Using a heat pump, solar energy, air and ice to heat and cool a house
It’s not a new idea. The concept of storing “coolth” instead of heat has been floating around for a while (the trick here is that the heat of fusion of water is an extraordinary 334J/g). The Persians were doing it 1000 years ago.
Just not as advanced.
“Advanced” just means more shit to go wrong.
Somewhat more recently - prior to widespread electrification with high-current conductors - US air conditioning was based on the delivery of blocks of ice. It’s the origin of the term “ton” as a measure for aircon capacity. In this case, of course, the heat pump was in a big building somewhere instead of in somebody’s home.
Perhaps “refined”. old tech, that has been improved. it is amazing how long this tech has been around and we still waste as much as we do. That’s the astonishing aspect for me
Also refrigeration. It was a major industry. I always used to wonder why marshland in my region showed clear signs of human activity like this
Clearly there was some kind of historical agricultural or fishing activity (there certainly isn’t now). Actually it was that the salt grass was harvested as a vital material for ice storage. The land was quite valuable at the time.
In the old days they would harvest ice from frozen lakes and stuff. They would store it in large buildings where it stays frozen for months at a time, where in the summer rich people can have ice delivered to them. I believe some major companies were founded on this business model.
It says in the article that there are examples still standing after hundreds of years in Iran.
That’s pretty fucking advanced.
Electronic and digital doesn’t mean better.
I agree. If I had the finances (and knew of anyone doing construction of it), I would build a house with a solar chimney and 1/2 meter-thick (ideally cork) insulation. Massive heat wave destroys the power grid? No worries, you can pull the heat out of the house. Insane winter storm knocks out power? No problem, even if there’s no sun to heat the chimney, the insulation will keep the temperature indoors perfectly livable. Russia drops bombs on the power grid? Again, no problem.
But really, ice in the dessert in the height of summer over a thousand years ago?! What was the human race in the West doing in the few decades before refrigeration was invented?
There’s a guy somewhere in the US - I completely forget who and where he is - who uses a similar sort of principle to grow subtropical plants. He lives in a region where it gets pretty cold in winter but very hot in summer. A couple of meters down, the soil temperature is basically the annual average. So he just dug a huge pit in the ground, put some polycarbonate over the top, and he now grows tomatoes in winter, bananas year round, and all sorts of other daft stuff. I’m sure more people will start rediscovering some basic physical principles when the pain of high oil prices starts to bite.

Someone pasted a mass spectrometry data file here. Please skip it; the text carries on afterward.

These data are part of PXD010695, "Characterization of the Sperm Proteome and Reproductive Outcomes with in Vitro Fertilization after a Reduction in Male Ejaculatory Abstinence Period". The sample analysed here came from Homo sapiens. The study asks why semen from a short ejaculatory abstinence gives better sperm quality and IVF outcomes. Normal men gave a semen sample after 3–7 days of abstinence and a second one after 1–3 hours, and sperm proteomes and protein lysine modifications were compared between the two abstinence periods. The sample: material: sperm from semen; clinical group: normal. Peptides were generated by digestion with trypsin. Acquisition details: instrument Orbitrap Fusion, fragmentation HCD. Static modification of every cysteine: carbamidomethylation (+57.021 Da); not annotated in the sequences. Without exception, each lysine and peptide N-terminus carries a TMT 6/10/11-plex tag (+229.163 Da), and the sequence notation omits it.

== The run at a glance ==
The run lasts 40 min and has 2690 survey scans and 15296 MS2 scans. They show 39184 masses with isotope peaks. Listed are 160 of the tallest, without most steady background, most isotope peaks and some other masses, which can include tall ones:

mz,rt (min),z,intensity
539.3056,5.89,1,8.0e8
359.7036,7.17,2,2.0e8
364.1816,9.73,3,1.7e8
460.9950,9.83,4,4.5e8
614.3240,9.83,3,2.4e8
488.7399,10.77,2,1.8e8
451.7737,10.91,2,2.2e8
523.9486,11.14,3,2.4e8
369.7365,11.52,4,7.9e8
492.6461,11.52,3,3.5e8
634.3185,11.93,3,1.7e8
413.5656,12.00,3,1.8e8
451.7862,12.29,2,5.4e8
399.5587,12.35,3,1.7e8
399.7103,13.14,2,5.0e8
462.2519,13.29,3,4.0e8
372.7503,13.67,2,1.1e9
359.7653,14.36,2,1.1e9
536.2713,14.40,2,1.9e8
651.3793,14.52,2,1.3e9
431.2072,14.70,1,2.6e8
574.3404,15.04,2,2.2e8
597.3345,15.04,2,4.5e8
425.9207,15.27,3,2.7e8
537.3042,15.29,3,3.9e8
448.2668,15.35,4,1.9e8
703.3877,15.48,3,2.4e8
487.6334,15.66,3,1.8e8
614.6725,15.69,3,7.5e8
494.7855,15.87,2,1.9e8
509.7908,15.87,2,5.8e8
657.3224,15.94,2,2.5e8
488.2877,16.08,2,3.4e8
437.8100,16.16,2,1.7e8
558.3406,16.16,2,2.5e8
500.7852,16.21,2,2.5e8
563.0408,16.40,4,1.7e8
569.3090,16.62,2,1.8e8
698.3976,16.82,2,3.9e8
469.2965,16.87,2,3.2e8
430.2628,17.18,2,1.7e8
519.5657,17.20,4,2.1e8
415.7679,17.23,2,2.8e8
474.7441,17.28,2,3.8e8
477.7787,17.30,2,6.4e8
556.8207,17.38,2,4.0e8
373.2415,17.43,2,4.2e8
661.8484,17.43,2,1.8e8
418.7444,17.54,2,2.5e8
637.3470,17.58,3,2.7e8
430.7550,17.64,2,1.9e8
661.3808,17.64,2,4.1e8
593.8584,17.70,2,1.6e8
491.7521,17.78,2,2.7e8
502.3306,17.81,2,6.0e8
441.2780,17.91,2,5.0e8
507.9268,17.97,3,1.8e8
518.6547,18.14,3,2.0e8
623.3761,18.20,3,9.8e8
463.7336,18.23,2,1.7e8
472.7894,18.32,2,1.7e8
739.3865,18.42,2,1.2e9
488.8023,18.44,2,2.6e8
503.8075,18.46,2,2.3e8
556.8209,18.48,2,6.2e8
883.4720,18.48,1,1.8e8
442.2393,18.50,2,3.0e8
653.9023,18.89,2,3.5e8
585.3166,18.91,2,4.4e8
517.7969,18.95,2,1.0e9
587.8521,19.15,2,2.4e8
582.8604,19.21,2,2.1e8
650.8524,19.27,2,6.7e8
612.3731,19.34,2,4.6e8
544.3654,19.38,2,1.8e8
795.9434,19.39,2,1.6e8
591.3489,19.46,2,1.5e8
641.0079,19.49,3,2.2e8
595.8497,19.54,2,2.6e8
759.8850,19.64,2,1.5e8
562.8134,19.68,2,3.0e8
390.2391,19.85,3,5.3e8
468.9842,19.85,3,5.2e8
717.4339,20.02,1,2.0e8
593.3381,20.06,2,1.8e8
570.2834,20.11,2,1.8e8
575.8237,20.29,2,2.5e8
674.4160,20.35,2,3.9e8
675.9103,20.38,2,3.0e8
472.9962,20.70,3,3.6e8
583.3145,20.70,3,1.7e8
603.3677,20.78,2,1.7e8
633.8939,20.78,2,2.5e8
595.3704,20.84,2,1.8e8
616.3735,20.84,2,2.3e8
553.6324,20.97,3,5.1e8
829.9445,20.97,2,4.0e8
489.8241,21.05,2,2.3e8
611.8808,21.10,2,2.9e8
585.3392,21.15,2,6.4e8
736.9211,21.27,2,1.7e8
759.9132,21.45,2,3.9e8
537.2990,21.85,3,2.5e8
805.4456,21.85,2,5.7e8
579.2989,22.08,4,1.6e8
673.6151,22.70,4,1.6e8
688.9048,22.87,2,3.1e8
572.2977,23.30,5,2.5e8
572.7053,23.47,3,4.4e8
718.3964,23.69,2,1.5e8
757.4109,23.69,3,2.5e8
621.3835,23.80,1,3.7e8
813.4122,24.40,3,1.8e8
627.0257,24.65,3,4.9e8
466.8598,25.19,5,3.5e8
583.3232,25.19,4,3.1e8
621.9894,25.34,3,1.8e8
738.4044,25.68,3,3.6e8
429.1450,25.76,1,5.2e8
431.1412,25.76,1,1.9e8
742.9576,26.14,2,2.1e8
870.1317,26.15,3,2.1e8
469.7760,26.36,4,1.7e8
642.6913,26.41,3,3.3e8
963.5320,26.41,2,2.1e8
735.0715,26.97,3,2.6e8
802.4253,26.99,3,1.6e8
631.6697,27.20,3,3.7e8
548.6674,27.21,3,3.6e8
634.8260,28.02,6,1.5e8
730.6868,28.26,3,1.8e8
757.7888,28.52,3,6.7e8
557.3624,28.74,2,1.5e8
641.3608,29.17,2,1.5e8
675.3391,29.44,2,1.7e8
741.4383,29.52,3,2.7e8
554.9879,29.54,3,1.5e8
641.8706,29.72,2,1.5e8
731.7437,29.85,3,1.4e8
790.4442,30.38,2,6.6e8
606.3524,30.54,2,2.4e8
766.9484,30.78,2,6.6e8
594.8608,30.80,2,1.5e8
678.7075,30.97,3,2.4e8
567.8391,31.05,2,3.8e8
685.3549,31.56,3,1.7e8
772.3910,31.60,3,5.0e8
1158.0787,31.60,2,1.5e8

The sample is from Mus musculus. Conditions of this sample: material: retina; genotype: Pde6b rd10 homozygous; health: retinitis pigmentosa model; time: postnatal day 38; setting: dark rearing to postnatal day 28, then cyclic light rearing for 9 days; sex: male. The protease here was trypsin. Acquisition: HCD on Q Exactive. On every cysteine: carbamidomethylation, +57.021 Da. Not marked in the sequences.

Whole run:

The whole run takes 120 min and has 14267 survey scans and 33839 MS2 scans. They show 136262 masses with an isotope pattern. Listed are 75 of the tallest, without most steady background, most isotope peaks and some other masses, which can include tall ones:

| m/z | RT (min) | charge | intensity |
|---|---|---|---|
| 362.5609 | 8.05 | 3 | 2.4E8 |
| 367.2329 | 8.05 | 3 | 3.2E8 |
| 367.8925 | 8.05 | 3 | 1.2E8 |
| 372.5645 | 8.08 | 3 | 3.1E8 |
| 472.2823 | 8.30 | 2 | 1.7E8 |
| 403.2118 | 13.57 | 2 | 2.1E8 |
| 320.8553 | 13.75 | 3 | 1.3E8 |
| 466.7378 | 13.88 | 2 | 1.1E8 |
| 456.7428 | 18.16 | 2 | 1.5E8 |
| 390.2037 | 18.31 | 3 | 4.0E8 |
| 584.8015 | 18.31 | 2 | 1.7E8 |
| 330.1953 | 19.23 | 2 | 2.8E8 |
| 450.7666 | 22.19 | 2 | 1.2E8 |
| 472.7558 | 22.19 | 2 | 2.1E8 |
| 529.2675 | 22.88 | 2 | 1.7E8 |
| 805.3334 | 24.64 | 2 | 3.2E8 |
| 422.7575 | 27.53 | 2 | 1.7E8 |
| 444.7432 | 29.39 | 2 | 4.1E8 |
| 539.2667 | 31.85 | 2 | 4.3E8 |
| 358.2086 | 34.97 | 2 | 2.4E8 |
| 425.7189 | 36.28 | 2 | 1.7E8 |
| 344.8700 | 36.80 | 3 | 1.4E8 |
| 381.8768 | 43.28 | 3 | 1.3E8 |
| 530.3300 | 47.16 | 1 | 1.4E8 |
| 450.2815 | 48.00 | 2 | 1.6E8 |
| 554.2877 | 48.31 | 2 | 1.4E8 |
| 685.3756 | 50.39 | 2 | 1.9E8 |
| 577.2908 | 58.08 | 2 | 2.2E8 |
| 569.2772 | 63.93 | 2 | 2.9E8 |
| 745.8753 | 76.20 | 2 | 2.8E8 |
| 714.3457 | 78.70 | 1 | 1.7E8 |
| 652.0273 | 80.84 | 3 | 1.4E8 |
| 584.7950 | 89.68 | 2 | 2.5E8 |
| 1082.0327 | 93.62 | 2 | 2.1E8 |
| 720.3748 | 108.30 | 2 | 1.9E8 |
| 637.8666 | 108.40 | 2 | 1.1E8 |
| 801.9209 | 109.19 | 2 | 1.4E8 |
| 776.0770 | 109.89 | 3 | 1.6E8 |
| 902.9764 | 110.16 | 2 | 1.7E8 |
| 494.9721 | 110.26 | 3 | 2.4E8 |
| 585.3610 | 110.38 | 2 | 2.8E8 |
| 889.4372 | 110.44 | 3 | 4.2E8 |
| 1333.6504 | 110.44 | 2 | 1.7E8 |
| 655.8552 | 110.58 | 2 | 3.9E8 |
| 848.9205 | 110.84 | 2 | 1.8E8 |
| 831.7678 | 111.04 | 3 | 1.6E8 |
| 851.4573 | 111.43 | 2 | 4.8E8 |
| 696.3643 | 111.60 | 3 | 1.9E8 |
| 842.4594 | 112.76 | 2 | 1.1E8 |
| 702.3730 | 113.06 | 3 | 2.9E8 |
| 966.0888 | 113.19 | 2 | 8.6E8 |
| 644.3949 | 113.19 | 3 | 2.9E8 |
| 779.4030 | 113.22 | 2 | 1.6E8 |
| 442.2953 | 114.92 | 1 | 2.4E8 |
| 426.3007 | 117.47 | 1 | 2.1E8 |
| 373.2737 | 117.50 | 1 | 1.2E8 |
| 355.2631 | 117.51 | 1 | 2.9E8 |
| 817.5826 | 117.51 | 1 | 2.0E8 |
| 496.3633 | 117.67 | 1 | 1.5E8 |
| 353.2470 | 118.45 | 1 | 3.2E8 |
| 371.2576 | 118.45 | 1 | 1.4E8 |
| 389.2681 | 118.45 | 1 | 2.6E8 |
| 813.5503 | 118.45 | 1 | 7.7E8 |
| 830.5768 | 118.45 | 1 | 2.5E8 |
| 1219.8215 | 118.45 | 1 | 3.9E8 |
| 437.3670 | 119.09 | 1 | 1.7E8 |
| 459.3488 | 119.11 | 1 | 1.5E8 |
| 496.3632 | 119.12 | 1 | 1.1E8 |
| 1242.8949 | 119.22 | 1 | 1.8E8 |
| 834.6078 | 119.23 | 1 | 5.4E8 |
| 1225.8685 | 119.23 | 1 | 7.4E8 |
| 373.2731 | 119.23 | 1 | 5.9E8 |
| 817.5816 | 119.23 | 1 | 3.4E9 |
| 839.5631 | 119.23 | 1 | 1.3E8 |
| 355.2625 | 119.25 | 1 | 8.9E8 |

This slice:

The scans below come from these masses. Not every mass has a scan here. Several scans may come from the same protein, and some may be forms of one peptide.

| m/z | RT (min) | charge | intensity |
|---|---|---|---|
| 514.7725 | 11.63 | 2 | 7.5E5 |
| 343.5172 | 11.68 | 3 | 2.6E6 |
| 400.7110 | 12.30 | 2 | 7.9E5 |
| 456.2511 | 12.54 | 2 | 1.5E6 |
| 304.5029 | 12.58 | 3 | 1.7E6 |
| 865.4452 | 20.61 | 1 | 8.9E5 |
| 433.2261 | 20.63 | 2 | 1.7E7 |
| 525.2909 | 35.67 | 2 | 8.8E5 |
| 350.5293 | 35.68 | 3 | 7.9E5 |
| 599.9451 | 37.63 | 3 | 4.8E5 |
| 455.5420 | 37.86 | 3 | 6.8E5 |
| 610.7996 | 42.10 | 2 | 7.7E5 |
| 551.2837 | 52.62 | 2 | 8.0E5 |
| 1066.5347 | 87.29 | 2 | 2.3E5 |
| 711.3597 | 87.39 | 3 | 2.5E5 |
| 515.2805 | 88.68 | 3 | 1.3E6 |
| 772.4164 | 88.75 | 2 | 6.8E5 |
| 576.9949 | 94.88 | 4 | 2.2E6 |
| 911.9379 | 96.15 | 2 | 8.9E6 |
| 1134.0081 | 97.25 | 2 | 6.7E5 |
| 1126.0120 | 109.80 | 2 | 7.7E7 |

Preservatives, saltpeter, probably.
Absolutely fascinating discussion. Quite astonishing how animals have managed to adapt.
I am too far into CNY to be coherent but want to add this before I forget.
In the Netherlands they started floating greenhouses. Huge greenhouses floating on a water reservoir. Using the water for irrigation and recycle it.
Can’t remember who it was - the Chinese? - but that’s an old idea too. Floating rafts of vegetation with roots in the water. Basically prehistoric hydroponics.
Lake Titicaca floating islands.
The Aztecs did something similar, some survive to this day
That’s the bunny. My memory was doing a coinflip between the Chinese and the Aztecs.
Am I confusing things as well or didn’t the old empires in and around cambodia do something similar with aquaculture to the americas?
I suspect most cultures with seasonal flooding would have developed similar technology. As the patent office would put it, it’s one of those things that’s “obvious to those skilled in the art”.
As they did building pyramids, it’s the most stable form of construction. Nothing to do with extraterrestrials.